Not many in the English speaking world know this, but there’s a whole French science fiction tradition out there which predates the explosion of the genre in America and Britain in the 20th century. Some of its latter heirs, like Moebius, are famous enough; some of their works, like Jean-Claude Mézières and Pierre Christin’s Valérian and Laureline, have even seen wide publication in the West, the aforementioned example as a film. Regardless of its current popularity, the French science fiction tradition is a magnificent one, filled with epic journeys into space that include detailed musings on astronomy. This is due to the fact that many of the original writers working in the scene were astronomers themselves, welding their love of science and their love of fantasy into the nascent science fiction genre. Examples abound but Nicolas Camille Flammarion (of the famous Flammarion engraving) is perhaps the most widely recognized as the progenitor of this genre of literature.
Now why the hell am I talking to you about this? It’s probably because when you listen to today’s premiere, a blisteringly and majestically avantgarde track from Creature, the aesthetic tradition of French astronomy/science-fiction should be echoing in your head. Take a look at the cover art, which references the astronomical charts of the 18/19th centuries where French science fiction was born, and consider its name, “L’Odyssée Hyperpropulsée” (“The Hyper-propulsion Odyssey”), and those aesthetics will be clear. They invoke a sort of bright-eyed, wonder filled view of the universe, a place where the rational sciences can open up grand vistas of discovery.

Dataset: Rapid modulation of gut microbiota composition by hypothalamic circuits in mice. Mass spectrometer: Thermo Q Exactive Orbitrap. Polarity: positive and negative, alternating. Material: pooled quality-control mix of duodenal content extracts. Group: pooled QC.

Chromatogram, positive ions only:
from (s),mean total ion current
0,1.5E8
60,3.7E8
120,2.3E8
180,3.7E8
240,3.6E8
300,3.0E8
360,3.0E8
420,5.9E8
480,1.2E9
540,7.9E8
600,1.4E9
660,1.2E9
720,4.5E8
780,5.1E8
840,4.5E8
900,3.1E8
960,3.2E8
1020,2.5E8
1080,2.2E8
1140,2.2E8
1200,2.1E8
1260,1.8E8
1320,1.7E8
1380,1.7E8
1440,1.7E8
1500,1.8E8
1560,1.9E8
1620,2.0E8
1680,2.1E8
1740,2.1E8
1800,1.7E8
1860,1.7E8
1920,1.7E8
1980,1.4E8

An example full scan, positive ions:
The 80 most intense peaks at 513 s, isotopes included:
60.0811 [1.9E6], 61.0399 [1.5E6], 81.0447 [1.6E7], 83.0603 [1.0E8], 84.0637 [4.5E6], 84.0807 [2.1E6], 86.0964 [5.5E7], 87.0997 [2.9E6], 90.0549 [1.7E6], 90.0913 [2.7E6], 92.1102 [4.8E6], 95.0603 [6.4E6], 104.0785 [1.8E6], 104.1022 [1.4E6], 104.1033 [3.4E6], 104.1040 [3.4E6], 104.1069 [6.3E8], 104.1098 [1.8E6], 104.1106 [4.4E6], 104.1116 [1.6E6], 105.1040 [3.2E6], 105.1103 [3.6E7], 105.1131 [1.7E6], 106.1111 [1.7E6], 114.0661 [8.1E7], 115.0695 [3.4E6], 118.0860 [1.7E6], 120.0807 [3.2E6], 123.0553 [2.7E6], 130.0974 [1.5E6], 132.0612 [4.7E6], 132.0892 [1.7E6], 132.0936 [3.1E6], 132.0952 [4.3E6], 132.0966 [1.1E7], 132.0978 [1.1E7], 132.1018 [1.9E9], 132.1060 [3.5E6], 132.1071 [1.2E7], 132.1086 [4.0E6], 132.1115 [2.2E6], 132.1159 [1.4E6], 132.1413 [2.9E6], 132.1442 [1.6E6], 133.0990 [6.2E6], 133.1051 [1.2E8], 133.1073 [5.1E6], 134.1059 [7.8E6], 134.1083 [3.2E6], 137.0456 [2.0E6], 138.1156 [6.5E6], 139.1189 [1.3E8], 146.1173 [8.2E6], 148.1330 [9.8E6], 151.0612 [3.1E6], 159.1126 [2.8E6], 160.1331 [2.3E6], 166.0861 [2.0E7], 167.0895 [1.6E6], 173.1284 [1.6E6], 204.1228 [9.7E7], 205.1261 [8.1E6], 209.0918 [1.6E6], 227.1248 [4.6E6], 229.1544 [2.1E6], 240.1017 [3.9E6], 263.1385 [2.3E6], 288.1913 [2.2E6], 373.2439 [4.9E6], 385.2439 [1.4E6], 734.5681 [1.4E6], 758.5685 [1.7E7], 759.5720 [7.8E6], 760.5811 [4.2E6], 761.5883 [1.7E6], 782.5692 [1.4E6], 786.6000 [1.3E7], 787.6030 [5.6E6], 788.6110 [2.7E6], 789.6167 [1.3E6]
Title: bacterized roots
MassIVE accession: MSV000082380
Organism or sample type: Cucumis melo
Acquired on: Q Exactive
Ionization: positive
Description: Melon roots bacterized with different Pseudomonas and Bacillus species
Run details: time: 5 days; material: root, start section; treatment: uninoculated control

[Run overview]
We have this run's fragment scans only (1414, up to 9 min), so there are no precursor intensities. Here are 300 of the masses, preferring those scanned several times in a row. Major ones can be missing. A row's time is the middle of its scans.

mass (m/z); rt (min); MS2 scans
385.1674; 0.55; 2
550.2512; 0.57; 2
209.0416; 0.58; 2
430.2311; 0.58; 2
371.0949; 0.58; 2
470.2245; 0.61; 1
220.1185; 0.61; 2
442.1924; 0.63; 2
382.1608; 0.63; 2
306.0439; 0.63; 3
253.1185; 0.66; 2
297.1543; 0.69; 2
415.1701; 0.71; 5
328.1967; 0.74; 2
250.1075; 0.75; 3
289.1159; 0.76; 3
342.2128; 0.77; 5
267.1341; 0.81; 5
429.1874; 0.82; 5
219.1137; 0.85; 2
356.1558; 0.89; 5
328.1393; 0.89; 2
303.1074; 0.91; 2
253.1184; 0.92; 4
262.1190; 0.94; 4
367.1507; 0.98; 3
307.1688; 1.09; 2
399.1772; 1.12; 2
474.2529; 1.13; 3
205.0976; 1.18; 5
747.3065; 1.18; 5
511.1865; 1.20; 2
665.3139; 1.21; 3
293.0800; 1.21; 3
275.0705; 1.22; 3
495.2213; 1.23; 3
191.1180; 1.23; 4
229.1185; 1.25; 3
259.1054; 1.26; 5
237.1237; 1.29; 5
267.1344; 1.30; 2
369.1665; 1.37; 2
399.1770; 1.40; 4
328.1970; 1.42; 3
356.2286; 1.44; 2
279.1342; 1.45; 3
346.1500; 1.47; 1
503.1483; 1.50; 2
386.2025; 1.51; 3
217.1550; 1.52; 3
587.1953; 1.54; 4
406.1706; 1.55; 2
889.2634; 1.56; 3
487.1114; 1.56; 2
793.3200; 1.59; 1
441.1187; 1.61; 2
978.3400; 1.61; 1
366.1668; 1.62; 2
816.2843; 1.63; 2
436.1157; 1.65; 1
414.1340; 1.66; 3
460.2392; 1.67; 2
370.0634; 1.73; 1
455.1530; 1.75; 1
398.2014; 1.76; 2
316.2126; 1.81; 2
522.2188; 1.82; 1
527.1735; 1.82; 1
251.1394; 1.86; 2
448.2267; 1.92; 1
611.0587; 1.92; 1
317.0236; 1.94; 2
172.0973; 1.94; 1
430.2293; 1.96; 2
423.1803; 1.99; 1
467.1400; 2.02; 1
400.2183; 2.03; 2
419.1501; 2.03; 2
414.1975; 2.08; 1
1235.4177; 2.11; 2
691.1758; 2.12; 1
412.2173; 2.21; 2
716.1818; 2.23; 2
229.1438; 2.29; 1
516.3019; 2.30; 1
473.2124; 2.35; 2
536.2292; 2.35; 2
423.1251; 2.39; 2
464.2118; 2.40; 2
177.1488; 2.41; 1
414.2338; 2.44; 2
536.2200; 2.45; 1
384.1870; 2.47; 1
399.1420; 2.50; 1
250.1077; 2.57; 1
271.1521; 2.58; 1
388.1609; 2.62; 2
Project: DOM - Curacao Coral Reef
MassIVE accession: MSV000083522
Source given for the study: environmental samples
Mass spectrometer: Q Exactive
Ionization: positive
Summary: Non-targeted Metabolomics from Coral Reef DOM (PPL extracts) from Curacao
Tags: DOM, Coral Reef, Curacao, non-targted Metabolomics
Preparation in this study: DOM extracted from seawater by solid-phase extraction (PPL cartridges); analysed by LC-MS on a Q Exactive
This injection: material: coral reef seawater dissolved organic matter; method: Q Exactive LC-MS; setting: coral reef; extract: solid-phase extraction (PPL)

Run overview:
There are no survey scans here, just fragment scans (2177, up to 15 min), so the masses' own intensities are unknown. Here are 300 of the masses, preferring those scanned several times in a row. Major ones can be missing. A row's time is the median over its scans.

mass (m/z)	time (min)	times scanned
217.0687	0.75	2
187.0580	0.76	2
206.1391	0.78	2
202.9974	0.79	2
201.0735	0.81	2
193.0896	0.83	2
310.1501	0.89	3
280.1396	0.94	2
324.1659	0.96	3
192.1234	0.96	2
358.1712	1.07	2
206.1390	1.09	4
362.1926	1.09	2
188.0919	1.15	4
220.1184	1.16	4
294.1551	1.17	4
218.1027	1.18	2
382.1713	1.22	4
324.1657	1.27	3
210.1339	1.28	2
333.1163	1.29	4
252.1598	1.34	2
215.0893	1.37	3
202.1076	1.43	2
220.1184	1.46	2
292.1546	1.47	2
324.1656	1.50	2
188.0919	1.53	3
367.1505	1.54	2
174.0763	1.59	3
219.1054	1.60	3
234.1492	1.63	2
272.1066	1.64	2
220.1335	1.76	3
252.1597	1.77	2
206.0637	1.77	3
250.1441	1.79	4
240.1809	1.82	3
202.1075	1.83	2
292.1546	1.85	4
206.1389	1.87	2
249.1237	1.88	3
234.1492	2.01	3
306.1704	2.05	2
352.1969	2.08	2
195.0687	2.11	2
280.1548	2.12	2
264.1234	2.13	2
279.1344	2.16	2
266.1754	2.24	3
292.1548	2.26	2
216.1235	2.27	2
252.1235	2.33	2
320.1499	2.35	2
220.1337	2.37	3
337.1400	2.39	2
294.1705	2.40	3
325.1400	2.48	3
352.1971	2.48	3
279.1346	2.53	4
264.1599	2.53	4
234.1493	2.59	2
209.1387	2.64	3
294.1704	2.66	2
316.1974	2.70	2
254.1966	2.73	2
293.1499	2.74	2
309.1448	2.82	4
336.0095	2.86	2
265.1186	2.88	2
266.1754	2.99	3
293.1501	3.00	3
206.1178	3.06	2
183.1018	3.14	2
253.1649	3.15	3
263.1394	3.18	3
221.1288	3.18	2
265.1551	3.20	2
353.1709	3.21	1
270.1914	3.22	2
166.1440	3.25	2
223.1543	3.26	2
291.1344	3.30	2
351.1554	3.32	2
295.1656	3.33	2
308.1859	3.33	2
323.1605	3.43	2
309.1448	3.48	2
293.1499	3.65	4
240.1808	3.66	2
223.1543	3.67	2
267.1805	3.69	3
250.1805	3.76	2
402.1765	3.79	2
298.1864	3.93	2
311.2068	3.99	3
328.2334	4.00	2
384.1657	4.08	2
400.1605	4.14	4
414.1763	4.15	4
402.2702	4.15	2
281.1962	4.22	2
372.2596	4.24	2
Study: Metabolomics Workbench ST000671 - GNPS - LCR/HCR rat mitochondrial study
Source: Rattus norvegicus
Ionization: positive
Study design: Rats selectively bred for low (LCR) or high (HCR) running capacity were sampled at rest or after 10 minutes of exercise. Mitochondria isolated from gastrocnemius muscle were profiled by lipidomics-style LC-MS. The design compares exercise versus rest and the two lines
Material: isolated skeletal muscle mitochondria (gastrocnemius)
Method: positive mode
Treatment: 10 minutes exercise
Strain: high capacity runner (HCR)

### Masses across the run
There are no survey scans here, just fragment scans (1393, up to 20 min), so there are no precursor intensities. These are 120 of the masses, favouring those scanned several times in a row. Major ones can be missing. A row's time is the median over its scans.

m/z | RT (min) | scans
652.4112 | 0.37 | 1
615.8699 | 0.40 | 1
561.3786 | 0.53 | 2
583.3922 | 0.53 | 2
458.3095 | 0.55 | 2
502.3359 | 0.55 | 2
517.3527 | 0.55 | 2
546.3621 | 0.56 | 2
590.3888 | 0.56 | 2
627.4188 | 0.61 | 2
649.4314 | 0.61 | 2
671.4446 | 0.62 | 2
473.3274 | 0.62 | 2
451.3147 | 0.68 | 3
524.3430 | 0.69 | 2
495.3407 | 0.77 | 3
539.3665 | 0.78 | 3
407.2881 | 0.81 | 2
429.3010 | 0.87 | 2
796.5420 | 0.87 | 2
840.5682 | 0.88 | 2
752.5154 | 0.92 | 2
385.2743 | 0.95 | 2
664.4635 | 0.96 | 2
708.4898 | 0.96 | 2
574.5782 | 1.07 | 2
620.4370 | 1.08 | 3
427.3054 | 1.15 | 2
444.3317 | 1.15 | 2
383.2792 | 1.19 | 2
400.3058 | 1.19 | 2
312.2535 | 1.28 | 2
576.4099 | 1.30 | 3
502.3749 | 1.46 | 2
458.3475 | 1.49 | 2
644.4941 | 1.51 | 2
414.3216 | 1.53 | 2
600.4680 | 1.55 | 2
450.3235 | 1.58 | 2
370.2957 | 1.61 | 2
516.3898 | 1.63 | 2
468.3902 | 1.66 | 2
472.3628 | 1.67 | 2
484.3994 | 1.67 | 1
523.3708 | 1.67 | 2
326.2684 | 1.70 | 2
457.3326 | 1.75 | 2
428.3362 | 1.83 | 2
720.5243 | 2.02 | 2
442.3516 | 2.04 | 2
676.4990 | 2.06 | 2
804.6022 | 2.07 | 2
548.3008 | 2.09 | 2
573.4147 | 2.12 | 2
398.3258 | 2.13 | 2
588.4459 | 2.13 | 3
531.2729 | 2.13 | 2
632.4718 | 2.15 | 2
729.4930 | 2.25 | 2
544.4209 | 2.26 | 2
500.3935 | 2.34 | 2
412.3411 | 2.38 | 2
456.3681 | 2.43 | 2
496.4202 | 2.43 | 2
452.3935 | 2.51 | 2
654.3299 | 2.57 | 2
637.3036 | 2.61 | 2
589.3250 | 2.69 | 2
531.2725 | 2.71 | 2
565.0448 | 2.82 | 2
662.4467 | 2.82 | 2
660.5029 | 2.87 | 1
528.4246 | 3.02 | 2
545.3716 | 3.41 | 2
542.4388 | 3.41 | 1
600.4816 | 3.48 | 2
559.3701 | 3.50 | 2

In lesser works of art, all of this would have been left at the level of a gimmick or a style but here, Creature’s fierce dedication to his own unique style marries these ideas and the music. The track itself is pure symphonic black metal grandeur. The multitude of horns and other brass instruments on the track, coupled with the majestic backing vocals, amplify the air of drama and grandiose that is already black metal’s beating heart into great fanfare. This creates that sense of the “Odyssey” and the science fiction odyssey to boot, as the instruments convey the sort of grandeur which a journey through space must entail. Add in Raphaël Fournier’s vocals (the man who is Creature) and his unique French accent and you have the complete package. His timbre melds in really interesting ways with the guitars, driving home our recurring point regarding the potential of non-English languages in metal once again.
The end result is an incredibly economic black metal track, in that it wastes no time on ideas that don’t move it forward. And that’s saying something since there’s so much going on that it could easily have fallen into hedonistic indulgence. Instead, it’s a tight, comprehensive, and unique little journey, fully aware of its black metal roots while embellishing heavily with all those brass instruments. The album it is from, Ex Cathedra, is just as incredible and drops on June 26th via, who else, I, Voidhanger Records. Do me a personal favor and pre-order this one right here. Both the artist and the label, with their adamant dedication to underground, unique music, deserve our support.